the operations in the wrong state fail to compile,
State transition operations (methods or functions) that change the
type-level state of objects in addition to, or instead of, changing run-time
dynamic state, such that the operations in the previous state are no longer
This is useful because:
It moves certain types of errors from run-time to compile-time, giving
programmers faster feedback.
It interacts nicely with IDEs, which can avoid suggesting operations that are
illegal in a certain state.
It can eliminate run-time checks, making code faster/smaller.
This pattern is so easy in Rust that it’s almost obvious, to the point that
you may have already written code that uses it, perhaps without realizing it.
Interestingly, it’s very difficult to implement in most other programming
languages — most of them fail to satisfy items number 2 and/or 3 above.
I haven’t seen a detailed examination of the nuances of this pattern, so here’s
Over the past few months, I’ve been rewriting it — in Rust.
This is an interesting test case for Rust, because we’re very much in C/C++’s
home court here: the demo runs on the bare metal, without an operating system,
and is very sensitive to both CPU timing and memory usage.
The results so far? The Rust implementation is simpler, shorter (in lines of
code), faster, and smaller (in bytes of Flash) than my heavily-optimized C++
version — and because it’s almost entirely safe code, several types of
bugs that I fought regularly, such as race conditions and dangling pointers, are
now caught by the compiler.
It’s fantastic. Read on for my notes on the process.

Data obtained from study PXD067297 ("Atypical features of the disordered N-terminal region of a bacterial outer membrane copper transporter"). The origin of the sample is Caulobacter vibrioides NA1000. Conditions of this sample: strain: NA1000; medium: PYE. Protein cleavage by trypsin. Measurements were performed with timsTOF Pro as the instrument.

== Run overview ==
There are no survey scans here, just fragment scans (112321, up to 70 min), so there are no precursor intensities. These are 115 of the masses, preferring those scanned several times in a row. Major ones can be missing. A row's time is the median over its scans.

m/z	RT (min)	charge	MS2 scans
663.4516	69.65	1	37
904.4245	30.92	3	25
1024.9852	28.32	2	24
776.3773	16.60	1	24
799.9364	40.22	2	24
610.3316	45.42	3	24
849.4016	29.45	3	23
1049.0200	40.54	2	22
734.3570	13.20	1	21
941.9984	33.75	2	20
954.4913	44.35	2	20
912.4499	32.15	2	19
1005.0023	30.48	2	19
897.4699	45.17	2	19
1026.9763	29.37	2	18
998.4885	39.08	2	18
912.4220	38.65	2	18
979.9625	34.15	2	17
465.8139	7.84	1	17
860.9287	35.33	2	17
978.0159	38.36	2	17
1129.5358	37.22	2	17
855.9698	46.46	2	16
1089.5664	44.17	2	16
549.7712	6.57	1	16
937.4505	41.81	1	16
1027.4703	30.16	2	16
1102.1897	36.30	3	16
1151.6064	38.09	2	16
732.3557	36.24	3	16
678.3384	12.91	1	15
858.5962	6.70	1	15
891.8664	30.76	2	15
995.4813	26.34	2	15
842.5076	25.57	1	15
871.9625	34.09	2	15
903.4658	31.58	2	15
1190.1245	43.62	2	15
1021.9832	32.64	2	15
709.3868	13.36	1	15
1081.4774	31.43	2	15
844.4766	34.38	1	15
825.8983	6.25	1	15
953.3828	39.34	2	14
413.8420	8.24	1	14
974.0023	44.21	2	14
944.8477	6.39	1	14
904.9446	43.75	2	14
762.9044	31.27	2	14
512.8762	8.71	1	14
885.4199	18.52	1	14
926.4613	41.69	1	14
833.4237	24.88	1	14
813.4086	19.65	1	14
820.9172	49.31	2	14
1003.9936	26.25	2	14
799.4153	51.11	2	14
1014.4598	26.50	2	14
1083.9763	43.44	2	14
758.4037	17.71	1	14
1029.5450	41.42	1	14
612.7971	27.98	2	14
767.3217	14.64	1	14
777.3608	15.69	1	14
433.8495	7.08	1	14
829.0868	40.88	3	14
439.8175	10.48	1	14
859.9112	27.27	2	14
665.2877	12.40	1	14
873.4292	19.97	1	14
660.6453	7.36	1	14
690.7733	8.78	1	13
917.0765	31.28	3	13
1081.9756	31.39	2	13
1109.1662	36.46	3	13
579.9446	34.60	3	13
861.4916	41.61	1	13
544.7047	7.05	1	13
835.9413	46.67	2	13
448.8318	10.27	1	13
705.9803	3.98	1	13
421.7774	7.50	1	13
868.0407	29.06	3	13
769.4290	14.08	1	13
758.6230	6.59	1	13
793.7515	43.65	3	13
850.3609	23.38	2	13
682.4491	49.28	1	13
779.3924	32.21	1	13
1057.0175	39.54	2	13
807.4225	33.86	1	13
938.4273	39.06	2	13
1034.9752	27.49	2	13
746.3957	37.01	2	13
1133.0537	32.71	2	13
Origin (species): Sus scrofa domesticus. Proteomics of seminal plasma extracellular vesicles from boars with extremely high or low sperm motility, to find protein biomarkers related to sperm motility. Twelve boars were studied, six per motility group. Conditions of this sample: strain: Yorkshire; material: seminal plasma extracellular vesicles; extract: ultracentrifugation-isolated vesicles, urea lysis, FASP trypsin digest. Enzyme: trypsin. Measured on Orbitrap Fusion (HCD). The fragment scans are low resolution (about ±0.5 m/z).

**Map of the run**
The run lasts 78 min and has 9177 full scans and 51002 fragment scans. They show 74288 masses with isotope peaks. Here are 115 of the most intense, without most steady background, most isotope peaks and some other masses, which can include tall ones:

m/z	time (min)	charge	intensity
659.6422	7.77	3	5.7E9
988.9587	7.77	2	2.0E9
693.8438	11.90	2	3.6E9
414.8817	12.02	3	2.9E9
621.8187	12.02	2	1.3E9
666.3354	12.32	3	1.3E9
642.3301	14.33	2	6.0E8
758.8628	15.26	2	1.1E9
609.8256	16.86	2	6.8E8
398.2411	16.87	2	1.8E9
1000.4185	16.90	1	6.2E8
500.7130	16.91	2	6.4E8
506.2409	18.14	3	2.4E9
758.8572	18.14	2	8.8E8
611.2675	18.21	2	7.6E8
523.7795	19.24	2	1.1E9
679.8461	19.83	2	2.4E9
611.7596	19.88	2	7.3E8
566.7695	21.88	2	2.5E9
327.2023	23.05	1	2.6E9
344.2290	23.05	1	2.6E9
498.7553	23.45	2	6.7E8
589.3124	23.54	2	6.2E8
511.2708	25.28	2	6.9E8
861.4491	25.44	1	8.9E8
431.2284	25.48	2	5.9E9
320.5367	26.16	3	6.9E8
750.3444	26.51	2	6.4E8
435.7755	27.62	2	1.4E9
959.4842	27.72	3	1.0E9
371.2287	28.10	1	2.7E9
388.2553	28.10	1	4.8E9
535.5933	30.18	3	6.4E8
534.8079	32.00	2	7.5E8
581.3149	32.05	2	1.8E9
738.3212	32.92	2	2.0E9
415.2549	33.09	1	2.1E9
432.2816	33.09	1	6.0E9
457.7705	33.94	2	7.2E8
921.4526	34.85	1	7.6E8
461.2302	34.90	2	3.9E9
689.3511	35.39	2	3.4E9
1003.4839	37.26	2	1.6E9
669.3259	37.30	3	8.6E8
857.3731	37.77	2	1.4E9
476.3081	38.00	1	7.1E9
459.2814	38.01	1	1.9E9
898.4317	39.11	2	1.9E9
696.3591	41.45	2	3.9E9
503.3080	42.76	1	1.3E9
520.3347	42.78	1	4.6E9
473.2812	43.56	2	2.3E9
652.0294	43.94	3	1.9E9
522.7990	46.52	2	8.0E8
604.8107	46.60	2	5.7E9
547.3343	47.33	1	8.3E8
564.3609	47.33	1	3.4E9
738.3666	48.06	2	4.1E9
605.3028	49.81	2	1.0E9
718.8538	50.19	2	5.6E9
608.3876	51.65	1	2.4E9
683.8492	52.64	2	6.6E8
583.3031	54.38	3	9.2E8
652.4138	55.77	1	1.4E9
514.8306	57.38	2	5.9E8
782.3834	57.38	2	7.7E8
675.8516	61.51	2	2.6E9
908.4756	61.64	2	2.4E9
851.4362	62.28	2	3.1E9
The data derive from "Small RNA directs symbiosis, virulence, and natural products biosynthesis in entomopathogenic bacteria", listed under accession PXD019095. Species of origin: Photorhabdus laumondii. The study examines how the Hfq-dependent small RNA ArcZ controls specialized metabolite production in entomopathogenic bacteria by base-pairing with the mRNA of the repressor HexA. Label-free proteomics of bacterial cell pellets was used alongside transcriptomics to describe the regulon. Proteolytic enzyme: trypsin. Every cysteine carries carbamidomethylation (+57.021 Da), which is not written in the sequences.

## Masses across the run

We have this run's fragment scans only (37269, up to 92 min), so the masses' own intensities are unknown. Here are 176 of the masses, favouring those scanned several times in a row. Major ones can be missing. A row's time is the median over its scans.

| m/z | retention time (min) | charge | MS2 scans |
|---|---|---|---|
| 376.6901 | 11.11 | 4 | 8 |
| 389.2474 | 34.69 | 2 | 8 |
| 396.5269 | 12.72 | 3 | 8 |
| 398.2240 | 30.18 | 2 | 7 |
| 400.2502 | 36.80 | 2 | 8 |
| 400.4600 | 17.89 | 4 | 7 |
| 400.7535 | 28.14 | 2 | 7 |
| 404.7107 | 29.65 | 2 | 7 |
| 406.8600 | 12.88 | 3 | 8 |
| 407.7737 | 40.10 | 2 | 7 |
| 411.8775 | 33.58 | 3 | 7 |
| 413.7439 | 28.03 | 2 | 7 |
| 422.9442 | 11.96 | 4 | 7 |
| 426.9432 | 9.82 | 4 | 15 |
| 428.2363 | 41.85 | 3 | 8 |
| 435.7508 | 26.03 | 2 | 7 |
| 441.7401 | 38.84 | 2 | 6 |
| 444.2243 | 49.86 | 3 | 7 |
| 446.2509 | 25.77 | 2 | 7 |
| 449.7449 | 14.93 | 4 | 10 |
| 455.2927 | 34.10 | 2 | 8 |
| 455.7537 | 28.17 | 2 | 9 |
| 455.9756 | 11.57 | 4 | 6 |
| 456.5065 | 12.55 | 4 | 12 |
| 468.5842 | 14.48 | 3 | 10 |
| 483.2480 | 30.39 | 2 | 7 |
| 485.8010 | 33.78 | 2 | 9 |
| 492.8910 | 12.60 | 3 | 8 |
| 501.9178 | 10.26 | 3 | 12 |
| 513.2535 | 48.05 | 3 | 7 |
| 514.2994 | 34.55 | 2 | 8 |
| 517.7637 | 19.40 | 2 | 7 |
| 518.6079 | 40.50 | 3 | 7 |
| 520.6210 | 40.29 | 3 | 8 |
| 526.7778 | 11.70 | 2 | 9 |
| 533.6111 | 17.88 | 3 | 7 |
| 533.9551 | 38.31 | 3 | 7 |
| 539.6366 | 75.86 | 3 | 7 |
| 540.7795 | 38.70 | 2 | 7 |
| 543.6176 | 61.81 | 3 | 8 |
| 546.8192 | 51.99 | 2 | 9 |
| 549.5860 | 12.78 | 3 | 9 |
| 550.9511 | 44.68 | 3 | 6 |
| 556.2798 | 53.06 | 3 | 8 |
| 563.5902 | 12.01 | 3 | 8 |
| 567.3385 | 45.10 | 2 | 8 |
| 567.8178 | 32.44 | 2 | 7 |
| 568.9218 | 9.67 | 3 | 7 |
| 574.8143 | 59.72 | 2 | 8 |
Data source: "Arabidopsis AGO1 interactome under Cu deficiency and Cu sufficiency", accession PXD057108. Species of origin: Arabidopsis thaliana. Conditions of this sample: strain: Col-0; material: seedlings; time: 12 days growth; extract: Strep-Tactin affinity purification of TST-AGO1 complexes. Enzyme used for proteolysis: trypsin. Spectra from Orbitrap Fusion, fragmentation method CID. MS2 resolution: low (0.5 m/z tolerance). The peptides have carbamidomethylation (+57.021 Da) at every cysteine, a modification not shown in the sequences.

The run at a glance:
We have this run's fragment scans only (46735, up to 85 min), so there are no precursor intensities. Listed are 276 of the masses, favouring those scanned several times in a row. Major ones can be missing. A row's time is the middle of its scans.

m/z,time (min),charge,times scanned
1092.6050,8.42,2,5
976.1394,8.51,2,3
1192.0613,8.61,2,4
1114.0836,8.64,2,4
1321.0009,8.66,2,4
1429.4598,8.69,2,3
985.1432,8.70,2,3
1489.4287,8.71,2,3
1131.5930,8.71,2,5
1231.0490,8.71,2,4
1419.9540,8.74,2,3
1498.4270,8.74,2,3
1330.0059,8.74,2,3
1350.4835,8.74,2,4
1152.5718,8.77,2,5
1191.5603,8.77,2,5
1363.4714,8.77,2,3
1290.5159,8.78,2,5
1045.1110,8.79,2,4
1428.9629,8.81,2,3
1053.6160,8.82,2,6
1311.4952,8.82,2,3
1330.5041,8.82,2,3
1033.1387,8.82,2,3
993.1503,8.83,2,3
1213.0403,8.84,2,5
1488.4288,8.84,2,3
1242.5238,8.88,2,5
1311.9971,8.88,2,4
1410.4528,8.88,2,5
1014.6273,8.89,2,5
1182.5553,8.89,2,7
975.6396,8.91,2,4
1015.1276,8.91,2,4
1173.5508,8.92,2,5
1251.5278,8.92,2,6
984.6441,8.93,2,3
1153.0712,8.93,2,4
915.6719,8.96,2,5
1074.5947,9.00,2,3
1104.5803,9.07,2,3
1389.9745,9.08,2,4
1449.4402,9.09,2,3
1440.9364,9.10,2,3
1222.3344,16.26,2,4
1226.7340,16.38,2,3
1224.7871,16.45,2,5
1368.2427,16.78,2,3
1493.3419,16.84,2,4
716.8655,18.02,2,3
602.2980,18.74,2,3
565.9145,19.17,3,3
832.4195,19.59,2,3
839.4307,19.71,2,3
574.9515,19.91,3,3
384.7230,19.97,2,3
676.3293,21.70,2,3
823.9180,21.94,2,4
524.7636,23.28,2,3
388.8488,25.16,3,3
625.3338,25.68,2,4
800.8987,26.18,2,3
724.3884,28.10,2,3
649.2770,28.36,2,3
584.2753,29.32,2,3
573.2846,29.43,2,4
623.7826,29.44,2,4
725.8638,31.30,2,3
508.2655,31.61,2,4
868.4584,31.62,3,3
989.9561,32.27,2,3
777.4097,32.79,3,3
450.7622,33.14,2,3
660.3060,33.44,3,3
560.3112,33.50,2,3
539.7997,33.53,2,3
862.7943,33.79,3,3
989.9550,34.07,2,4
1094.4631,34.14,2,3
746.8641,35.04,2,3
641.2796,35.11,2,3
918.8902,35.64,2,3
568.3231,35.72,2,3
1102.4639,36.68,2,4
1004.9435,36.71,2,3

This is a position paper that I originally circulated inside the firmware
community at X. I’ve gotten requests for a public link, so I’ve cleaned it up
and posted it here. This is, obviously, my personal opinion. Please read the
whole thing before sending me angry emails.
tl;dr: C/C++ have enough design flaws, and the alternative tools are in good
enough shape, that I do not recommend using C/C++ for new development except in
extenuating circumstances. In situations where you actually need the power of
C/C++, use Rust instead. In other situations, you shouldn’t have been using
C/C++ anyway — use nearly anything else.
Now that Hubris has gotten some attention, people sometimes ask me if my
personal projects are powered by Hubris.
The answer is: no, in general, they are not. My personal projects use my other
operating system, lilos, which predates Hubris and takes a fundamentally
different approach. It has dramatically lower resource requirements and allows
more styles of concurrency.
LRtDW is a series of articles putting Rust features in context for low-level C
programmers who maybe don’t have a formal CS background — the sort of
people who work on firmware, game engines, OS kernels, and the like. Basically,
people like me.
I’ve added Rust to my toolbelt, and I hope to get you excited enough to do the